Crisis and the Arts: The History of Dada Series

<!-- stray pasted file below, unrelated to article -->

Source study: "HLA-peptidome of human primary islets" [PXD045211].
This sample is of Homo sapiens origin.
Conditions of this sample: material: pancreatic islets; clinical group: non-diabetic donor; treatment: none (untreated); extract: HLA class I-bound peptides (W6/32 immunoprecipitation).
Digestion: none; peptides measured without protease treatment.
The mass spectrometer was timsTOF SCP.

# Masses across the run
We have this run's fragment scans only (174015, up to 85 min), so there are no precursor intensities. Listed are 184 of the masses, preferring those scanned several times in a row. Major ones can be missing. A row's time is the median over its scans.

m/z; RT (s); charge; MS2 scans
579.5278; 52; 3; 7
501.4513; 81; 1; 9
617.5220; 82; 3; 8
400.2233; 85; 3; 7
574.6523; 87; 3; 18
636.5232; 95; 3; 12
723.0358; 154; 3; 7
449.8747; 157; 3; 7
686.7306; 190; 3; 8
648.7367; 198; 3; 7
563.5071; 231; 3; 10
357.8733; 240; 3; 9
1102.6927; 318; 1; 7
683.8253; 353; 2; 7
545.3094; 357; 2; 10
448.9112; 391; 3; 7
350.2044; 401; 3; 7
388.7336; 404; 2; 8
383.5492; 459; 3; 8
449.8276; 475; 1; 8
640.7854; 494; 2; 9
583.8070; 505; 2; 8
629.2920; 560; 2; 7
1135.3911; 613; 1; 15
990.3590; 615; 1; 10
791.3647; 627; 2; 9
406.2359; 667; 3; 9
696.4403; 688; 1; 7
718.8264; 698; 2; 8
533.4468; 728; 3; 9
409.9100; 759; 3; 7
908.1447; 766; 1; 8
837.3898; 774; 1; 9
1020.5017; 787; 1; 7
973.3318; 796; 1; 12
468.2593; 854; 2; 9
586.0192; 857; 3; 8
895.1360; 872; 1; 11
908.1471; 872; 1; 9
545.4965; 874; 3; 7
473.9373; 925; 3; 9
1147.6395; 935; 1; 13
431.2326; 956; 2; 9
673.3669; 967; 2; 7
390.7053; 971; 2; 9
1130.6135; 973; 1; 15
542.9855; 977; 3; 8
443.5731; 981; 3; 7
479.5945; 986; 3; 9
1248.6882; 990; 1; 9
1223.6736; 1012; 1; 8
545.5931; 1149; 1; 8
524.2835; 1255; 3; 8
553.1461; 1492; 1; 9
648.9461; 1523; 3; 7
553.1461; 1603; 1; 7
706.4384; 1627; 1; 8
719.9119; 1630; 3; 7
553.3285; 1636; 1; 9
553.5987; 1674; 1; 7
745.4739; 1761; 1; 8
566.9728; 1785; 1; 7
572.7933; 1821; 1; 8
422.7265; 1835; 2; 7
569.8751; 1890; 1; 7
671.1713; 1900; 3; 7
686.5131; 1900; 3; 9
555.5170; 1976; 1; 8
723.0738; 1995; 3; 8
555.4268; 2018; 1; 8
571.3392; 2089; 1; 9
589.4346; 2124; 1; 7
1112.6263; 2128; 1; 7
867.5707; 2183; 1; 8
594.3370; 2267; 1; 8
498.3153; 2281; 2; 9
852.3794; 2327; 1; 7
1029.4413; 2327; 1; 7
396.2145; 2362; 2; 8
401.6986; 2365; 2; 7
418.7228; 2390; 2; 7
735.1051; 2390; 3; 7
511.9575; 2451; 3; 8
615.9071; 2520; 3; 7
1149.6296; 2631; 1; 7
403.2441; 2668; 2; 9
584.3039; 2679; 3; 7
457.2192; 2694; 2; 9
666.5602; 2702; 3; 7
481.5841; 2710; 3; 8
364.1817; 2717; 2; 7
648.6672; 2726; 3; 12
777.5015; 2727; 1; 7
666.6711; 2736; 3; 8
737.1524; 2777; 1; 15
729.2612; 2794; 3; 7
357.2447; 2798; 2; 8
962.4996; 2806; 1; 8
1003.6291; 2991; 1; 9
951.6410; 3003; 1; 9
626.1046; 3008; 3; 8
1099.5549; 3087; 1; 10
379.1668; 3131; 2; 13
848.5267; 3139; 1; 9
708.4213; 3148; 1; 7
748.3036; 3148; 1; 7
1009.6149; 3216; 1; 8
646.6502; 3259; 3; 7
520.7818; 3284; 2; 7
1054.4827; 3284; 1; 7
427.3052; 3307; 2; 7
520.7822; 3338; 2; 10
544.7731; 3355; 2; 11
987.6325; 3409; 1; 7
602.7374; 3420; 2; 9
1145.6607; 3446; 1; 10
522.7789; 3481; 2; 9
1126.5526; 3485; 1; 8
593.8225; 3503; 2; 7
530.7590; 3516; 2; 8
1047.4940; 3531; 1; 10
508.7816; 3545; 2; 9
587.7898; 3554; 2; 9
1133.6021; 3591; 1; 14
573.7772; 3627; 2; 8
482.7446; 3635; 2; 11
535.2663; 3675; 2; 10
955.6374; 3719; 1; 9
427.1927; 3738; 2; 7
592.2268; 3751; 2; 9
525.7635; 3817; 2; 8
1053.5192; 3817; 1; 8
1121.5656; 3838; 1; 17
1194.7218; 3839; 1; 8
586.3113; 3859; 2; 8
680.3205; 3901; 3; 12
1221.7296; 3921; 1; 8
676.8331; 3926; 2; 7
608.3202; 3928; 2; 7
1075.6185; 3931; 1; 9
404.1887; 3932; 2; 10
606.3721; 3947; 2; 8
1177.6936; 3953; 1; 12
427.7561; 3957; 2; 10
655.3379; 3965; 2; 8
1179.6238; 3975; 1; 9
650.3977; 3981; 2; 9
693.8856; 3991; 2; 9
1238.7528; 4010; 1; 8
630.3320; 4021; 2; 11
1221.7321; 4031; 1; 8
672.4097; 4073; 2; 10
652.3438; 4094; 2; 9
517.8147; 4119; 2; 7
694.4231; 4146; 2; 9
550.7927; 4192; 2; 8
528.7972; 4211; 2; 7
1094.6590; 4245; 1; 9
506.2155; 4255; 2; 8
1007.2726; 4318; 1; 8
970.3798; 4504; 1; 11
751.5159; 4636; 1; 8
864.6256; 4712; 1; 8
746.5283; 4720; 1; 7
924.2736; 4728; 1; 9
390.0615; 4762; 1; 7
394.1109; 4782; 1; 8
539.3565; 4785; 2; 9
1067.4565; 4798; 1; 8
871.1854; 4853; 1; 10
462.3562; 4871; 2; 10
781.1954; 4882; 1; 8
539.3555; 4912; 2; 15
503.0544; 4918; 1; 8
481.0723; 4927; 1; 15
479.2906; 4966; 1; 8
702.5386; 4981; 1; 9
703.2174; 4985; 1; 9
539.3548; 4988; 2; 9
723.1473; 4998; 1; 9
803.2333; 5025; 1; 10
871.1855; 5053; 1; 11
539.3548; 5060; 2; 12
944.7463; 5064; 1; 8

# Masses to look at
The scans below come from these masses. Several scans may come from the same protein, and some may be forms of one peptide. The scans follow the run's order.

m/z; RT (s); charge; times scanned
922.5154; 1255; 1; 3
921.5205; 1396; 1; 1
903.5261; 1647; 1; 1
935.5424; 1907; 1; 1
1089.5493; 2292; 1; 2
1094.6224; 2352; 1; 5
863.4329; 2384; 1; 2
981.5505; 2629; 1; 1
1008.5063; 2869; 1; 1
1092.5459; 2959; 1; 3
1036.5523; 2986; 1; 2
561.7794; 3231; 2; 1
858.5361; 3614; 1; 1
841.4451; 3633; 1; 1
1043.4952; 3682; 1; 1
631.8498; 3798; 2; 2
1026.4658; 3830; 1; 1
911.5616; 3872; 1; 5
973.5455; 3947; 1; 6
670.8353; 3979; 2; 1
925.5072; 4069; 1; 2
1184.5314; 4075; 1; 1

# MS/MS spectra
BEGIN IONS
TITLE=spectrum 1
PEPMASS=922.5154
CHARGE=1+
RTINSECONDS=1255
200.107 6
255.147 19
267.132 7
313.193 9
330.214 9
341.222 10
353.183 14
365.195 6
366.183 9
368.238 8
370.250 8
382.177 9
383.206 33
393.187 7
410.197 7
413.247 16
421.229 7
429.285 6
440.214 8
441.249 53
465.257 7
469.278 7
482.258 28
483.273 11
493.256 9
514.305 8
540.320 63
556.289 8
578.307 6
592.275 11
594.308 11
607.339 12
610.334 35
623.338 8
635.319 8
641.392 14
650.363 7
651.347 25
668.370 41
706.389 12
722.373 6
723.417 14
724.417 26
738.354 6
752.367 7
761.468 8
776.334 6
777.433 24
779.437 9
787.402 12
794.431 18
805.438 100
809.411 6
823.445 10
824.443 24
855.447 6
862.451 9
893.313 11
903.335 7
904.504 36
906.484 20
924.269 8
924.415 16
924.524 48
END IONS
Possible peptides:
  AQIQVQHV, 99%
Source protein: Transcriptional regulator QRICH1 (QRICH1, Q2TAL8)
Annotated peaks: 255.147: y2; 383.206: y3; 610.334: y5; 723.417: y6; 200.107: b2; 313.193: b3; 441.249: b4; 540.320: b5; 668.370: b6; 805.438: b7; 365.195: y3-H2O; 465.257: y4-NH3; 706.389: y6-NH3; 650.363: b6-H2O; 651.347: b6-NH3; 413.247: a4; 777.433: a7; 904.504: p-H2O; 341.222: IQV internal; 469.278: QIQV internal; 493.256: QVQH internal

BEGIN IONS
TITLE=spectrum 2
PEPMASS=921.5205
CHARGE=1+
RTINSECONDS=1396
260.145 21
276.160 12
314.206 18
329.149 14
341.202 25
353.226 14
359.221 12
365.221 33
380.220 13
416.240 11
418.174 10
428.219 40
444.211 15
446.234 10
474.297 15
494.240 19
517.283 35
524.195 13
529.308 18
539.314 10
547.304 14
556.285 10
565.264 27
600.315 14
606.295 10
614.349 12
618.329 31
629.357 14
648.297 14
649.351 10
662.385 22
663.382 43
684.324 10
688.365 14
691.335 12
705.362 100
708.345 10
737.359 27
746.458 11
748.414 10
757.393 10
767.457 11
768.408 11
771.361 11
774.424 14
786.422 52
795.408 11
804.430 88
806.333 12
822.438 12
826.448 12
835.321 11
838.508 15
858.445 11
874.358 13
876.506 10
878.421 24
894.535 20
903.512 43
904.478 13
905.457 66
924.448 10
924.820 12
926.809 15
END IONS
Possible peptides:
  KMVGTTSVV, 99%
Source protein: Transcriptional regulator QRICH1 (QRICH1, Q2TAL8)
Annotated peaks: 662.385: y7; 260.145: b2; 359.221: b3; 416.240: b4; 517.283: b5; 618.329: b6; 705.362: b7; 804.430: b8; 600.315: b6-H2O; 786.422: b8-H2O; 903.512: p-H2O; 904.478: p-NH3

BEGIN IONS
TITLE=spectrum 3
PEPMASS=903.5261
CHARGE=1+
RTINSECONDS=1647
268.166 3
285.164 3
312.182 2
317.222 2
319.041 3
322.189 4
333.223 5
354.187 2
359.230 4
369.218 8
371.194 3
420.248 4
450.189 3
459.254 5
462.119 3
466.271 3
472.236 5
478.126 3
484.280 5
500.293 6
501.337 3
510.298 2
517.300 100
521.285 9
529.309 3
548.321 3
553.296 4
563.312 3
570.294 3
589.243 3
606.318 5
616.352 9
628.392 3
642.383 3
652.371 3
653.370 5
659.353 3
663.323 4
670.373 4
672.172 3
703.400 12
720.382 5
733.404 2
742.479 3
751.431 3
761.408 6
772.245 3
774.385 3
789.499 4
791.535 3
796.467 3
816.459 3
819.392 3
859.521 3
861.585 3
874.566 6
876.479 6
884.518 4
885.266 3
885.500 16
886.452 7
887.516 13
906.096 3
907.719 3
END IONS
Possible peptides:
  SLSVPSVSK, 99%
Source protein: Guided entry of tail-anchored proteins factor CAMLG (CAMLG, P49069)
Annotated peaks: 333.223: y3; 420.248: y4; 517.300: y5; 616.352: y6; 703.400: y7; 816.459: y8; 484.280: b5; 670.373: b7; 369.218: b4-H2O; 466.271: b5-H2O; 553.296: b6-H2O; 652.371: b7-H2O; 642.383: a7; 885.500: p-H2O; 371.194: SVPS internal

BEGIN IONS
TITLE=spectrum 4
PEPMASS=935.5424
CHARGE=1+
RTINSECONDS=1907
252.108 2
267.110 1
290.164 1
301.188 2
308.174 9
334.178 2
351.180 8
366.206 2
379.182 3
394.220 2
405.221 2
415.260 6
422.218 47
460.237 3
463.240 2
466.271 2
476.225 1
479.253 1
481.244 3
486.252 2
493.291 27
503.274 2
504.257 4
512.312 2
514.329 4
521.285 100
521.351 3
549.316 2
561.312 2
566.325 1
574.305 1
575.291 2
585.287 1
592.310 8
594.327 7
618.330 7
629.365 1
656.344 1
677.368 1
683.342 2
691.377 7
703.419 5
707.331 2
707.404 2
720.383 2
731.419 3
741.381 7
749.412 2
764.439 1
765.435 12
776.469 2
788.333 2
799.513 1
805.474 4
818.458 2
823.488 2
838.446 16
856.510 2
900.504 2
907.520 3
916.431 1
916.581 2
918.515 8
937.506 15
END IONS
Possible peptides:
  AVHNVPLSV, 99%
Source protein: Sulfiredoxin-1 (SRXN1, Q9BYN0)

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  • During World War I, an international group of young artists and writers fled to Zurich, in neutral Switzerland. In reaction to the horror of the war and the onslaught of new technology, as well as to the suffocating aesthetics of futurism and cubism, these artists began to create a king of art-art that was antilogical, anti-aesthetic, anarchistic, confrontational, shocking. Performing and exhibiting at the famous Cabaret Voltaire, these artists called the new art "Dada." Dada soon exploded on the scene in other art capitals of the world: Berlin, Cologne, Hanover, Paris, even New York. Participants in the Dada movement included some of the most influential artists of the 20th century. Jean Arp, Sophie Taeuber Arp, Hans Richter, George Grosz, Max Ernst, Kurt Schwitters, Hanna Hoch, Francis Picabia, Man Ray, Raoul Hausmann, Marcel Duchamp and others alarmed critics and incited outrage by throwing into question every possible preconceived notion about art and life. The Dada Movement offered one of the first, most systematic and perhaps most probing diagnoses of what has been described as the "crisis of modernism." The model for critique found in Dada art, theater and literature continues to influence the present profoundly. Each volume of CRISIS AND THE ARTS: THE HISTORY OF DADA, under the general editorship of art historian Stephen C. Foster contributes to an examination of the Dada movement unprecedented in its depth and scope. This series features ten volumes that provide an introduction to the movement, a series of historical studies arranged geographically, a history of the movement's reception and an extensive bibliography.